Since Wednesday I have been juggling a medley of seeing the sights of Huế, completing a term paper on economic development, and beginning to design my independent research project. Though it may seem like a full plate, I actually finished both assignment early and had extra time to explore the city and do some souvenir shopping.
Huế was the captial of Việt Nam from 1802 – 1945 under the rule of the Nguyễn Dynasty. And no, not all of your Vietnamese friends with Nguyễn family names are related to this royal family. Though, sometimes I like to pretend that I am somehow related to the Lê dynasty. Interestingly, the Nguyễn family name became popular because people would claim the family name in order to protect themselves from persecution. Emperor Gia Long, the first king also ordered certain families to change their names especially if their family names were of his rivals. Here are some interesting facts about each of the Nguyễn Emperors:
13 Facts about the 13 Nguyễn Emperors
1. Gia Long had an 800 elephant troop as a part of his imperial citadel defense.
2. Minh Manh had 500 wives and concubines. He would sleep with 5 of them each night.
3. Thiệu Trị strongly suppressed Christian missionaries in Vietnam. He passed away before his edict to allow persecution of missionaries without trial was passed.
4. Tự Đức was the last king to rule independently, his successors will serve as puppet kings under the French.
5. Dục Đức ruled for three days.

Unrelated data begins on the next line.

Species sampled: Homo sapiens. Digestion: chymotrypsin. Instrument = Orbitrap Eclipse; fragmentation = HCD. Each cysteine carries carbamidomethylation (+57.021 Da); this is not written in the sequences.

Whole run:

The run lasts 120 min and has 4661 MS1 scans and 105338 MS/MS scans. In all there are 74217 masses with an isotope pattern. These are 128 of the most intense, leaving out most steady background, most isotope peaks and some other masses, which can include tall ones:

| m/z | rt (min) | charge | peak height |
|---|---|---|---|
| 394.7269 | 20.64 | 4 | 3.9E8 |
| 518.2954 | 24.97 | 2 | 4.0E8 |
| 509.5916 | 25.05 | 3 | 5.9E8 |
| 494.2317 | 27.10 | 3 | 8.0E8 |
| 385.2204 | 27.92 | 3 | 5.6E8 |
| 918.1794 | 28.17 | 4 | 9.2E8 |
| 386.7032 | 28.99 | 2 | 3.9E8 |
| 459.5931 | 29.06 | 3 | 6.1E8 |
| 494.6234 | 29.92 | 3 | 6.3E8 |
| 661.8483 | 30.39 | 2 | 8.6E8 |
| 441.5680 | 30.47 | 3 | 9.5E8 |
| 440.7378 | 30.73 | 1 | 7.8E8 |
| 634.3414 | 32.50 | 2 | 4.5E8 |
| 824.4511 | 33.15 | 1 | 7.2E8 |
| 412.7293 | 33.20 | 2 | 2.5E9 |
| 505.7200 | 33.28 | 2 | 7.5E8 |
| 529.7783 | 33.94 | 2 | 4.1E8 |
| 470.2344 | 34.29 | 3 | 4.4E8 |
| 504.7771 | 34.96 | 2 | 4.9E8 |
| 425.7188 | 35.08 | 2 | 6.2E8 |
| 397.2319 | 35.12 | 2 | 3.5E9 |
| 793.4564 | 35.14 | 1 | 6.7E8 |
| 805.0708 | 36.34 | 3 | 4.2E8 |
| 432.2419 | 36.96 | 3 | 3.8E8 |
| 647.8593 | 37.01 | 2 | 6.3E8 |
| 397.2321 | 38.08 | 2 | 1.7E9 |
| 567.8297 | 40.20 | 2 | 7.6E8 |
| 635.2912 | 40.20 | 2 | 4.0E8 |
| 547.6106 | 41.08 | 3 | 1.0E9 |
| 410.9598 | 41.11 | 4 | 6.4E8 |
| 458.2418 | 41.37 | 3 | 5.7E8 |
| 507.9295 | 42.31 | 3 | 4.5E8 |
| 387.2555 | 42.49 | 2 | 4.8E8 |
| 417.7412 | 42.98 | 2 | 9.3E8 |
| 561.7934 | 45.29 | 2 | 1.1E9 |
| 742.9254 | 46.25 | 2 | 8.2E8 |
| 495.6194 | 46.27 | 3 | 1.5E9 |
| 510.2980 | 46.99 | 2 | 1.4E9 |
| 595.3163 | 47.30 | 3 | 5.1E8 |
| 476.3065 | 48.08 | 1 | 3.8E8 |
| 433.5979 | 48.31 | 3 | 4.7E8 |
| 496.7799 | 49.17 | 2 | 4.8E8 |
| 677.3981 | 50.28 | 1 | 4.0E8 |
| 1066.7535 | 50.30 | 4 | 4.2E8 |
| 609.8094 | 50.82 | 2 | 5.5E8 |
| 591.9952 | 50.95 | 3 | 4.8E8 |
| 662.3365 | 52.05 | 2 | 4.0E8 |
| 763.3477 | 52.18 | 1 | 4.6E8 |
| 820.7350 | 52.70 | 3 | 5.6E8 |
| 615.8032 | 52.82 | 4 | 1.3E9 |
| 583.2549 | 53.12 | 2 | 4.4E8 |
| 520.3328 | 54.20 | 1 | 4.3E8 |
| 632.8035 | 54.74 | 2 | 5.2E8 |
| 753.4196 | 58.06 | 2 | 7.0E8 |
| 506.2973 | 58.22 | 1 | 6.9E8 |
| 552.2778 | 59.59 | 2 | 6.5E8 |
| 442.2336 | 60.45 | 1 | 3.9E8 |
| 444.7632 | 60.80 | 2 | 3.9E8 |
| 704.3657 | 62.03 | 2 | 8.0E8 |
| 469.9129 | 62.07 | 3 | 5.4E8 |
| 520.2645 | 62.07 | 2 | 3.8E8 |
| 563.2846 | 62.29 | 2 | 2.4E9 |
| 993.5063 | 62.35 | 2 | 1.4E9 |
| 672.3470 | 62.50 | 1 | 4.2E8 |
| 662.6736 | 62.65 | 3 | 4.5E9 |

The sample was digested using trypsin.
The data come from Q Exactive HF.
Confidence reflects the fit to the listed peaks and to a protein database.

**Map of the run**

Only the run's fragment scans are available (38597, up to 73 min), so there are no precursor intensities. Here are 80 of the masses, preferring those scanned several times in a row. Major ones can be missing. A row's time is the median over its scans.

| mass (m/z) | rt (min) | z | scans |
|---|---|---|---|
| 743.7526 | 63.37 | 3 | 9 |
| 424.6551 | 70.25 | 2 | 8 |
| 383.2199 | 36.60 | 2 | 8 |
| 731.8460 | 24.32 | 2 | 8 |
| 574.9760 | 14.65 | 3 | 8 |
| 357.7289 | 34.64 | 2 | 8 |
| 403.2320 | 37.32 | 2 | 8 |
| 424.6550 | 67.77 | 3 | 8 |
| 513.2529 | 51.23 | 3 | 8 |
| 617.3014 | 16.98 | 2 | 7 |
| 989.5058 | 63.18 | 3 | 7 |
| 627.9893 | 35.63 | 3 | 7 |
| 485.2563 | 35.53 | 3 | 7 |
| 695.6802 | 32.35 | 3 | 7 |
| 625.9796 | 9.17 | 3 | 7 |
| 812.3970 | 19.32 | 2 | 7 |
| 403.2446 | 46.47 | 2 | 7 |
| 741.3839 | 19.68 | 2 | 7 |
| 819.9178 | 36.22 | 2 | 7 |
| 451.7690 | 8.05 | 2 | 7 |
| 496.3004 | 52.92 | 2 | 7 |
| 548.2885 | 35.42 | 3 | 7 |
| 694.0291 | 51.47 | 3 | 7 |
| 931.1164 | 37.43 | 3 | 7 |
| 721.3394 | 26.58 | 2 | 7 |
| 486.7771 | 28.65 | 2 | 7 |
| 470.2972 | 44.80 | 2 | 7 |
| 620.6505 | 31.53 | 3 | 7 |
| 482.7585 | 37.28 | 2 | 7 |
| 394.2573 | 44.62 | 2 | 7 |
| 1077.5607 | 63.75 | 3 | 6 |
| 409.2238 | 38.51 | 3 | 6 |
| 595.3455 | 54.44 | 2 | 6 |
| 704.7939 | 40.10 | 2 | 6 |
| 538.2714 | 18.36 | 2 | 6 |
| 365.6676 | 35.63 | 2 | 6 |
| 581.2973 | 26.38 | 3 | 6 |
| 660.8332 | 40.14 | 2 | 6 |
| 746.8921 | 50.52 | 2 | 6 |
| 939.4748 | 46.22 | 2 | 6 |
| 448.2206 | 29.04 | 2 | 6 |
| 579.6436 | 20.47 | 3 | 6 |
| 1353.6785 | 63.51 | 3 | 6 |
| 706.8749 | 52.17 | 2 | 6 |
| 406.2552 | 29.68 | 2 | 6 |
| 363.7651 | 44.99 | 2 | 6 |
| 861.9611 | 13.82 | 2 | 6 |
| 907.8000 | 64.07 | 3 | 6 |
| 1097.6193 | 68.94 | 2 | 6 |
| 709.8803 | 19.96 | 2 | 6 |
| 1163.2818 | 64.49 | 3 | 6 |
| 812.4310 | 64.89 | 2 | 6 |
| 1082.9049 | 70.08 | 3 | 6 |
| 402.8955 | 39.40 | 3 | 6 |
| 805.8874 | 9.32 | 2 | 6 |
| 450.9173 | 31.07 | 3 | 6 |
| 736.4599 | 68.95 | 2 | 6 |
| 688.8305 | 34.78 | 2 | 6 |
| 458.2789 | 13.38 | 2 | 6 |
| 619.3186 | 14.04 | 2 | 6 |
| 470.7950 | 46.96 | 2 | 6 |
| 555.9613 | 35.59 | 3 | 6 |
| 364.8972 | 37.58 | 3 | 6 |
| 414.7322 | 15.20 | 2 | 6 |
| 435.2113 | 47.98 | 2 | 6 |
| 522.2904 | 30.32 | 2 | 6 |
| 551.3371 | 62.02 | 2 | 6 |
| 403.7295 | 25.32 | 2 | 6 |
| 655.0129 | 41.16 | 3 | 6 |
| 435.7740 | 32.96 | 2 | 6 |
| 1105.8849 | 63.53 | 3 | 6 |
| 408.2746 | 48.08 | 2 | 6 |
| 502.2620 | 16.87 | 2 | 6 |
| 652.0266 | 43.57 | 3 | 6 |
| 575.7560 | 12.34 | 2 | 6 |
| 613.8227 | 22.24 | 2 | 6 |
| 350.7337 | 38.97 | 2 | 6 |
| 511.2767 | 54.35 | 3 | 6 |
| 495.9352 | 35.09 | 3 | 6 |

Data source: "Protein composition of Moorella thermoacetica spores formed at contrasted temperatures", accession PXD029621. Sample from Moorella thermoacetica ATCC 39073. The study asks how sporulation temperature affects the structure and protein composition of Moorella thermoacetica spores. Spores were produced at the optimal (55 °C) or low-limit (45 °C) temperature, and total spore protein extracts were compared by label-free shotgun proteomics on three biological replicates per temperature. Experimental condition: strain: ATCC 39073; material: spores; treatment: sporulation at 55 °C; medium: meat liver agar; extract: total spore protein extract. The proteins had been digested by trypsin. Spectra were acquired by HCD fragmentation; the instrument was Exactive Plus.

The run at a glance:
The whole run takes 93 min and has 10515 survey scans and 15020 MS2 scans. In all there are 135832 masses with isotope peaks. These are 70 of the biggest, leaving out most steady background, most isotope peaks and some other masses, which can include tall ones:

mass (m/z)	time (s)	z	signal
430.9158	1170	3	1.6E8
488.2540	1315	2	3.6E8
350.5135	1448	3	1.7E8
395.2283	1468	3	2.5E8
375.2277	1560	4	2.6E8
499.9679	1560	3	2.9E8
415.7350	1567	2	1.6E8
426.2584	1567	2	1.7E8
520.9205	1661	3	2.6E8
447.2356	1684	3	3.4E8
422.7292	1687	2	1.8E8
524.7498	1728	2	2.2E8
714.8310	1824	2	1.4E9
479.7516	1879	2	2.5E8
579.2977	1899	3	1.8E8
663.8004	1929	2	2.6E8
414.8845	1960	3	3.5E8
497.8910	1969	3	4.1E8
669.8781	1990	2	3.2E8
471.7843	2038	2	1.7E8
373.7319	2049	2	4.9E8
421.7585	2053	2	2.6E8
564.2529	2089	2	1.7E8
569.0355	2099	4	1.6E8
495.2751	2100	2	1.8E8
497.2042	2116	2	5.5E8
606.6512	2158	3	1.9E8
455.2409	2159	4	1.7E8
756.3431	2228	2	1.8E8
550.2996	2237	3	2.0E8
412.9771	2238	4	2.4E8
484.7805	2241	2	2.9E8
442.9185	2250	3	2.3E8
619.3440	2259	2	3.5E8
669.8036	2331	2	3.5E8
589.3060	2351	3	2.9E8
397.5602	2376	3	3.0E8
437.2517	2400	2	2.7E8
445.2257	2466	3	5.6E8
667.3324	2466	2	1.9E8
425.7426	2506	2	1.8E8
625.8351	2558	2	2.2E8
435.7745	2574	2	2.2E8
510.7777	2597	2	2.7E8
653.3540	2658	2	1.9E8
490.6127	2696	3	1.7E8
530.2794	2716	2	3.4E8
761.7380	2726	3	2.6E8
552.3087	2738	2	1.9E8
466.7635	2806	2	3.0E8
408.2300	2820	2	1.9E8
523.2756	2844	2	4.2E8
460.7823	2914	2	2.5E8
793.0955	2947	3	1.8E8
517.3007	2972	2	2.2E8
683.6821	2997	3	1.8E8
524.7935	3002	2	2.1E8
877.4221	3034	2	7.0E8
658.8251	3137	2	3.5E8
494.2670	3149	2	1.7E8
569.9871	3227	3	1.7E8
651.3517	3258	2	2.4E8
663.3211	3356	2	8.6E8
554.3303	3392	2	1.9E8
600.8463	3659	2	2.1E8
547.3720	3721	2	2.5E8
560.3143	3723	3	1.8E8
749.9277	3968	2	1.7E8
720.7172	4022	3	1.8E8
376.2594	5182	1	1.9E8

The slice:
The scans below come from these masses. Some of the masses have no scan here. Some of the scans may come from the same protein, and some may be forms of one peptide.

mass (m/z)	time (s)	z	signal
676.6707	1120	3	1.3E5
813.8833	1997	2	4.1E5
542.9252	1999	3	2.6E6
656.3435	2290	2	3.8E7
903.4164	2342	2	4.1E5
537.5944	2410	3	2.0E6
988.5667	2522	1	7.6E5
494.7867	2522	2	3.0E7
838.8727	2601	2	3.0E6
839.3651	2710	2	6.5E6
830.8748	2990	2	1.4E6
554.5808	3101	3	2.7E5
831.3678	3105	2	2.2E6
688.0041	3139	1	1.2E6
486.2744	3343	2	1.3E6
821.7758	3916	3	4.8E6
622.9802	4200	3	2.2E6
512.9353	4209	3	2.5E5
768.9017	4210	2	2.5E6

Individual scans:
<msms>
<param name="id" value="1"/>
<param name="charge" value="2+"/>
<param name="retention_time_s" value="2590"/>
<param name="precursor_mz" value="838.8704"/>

6. Hiep Hoa committed suicide after signing the treaty that made Vietnam a colony of France.
7. Kiến Phúc, an adopted son of Tự Đức was poisoned by his adopted mother.
8. Hàm Nghi had been exiled to Algeria and married an Algerian French lady. In 2002, his daughter refused to allow the Vietnamese government to move her father’s remains from France to Huế.
9. Đồng Khánh is the great-grandfather of the Madame Nhu, the First Lady of Vietnam from 1955-1963.
10. Thành Thái was the first emperor to learn how to drive a car.
11. Duy Tân came to throne at the age of 7.
12. Khải Định means “auger of peace and stability.”
13. Bảo Đại passed away in 1997 in Paris, France where he is also buried. 4 of his 5 children are still alive, all residing in France today.
Thursday, I visited the immense Imperial City surrounded by the Imperial Citadel that Emperor Gia Long began to construct and his son, Minh Mang completed. At the very heart of the city is the “Forbidden Purple City” mirrored after the Chinese’s Forbidden City. Only the emperor and his immediate family were allowed inside the complex. Wives and concubines were rarely allowed to leave. Surrounding the “Forbidden Purple City” were the living quarters of the queen mother, living quarters for the emperor’s children, the emperor’s throne room, the Royal Theater, and several temples devoted to the worship of deceased emperors and empresses. Only 30% of the complexes within the citadel remain intact or restored, the other 70% was lost during the war.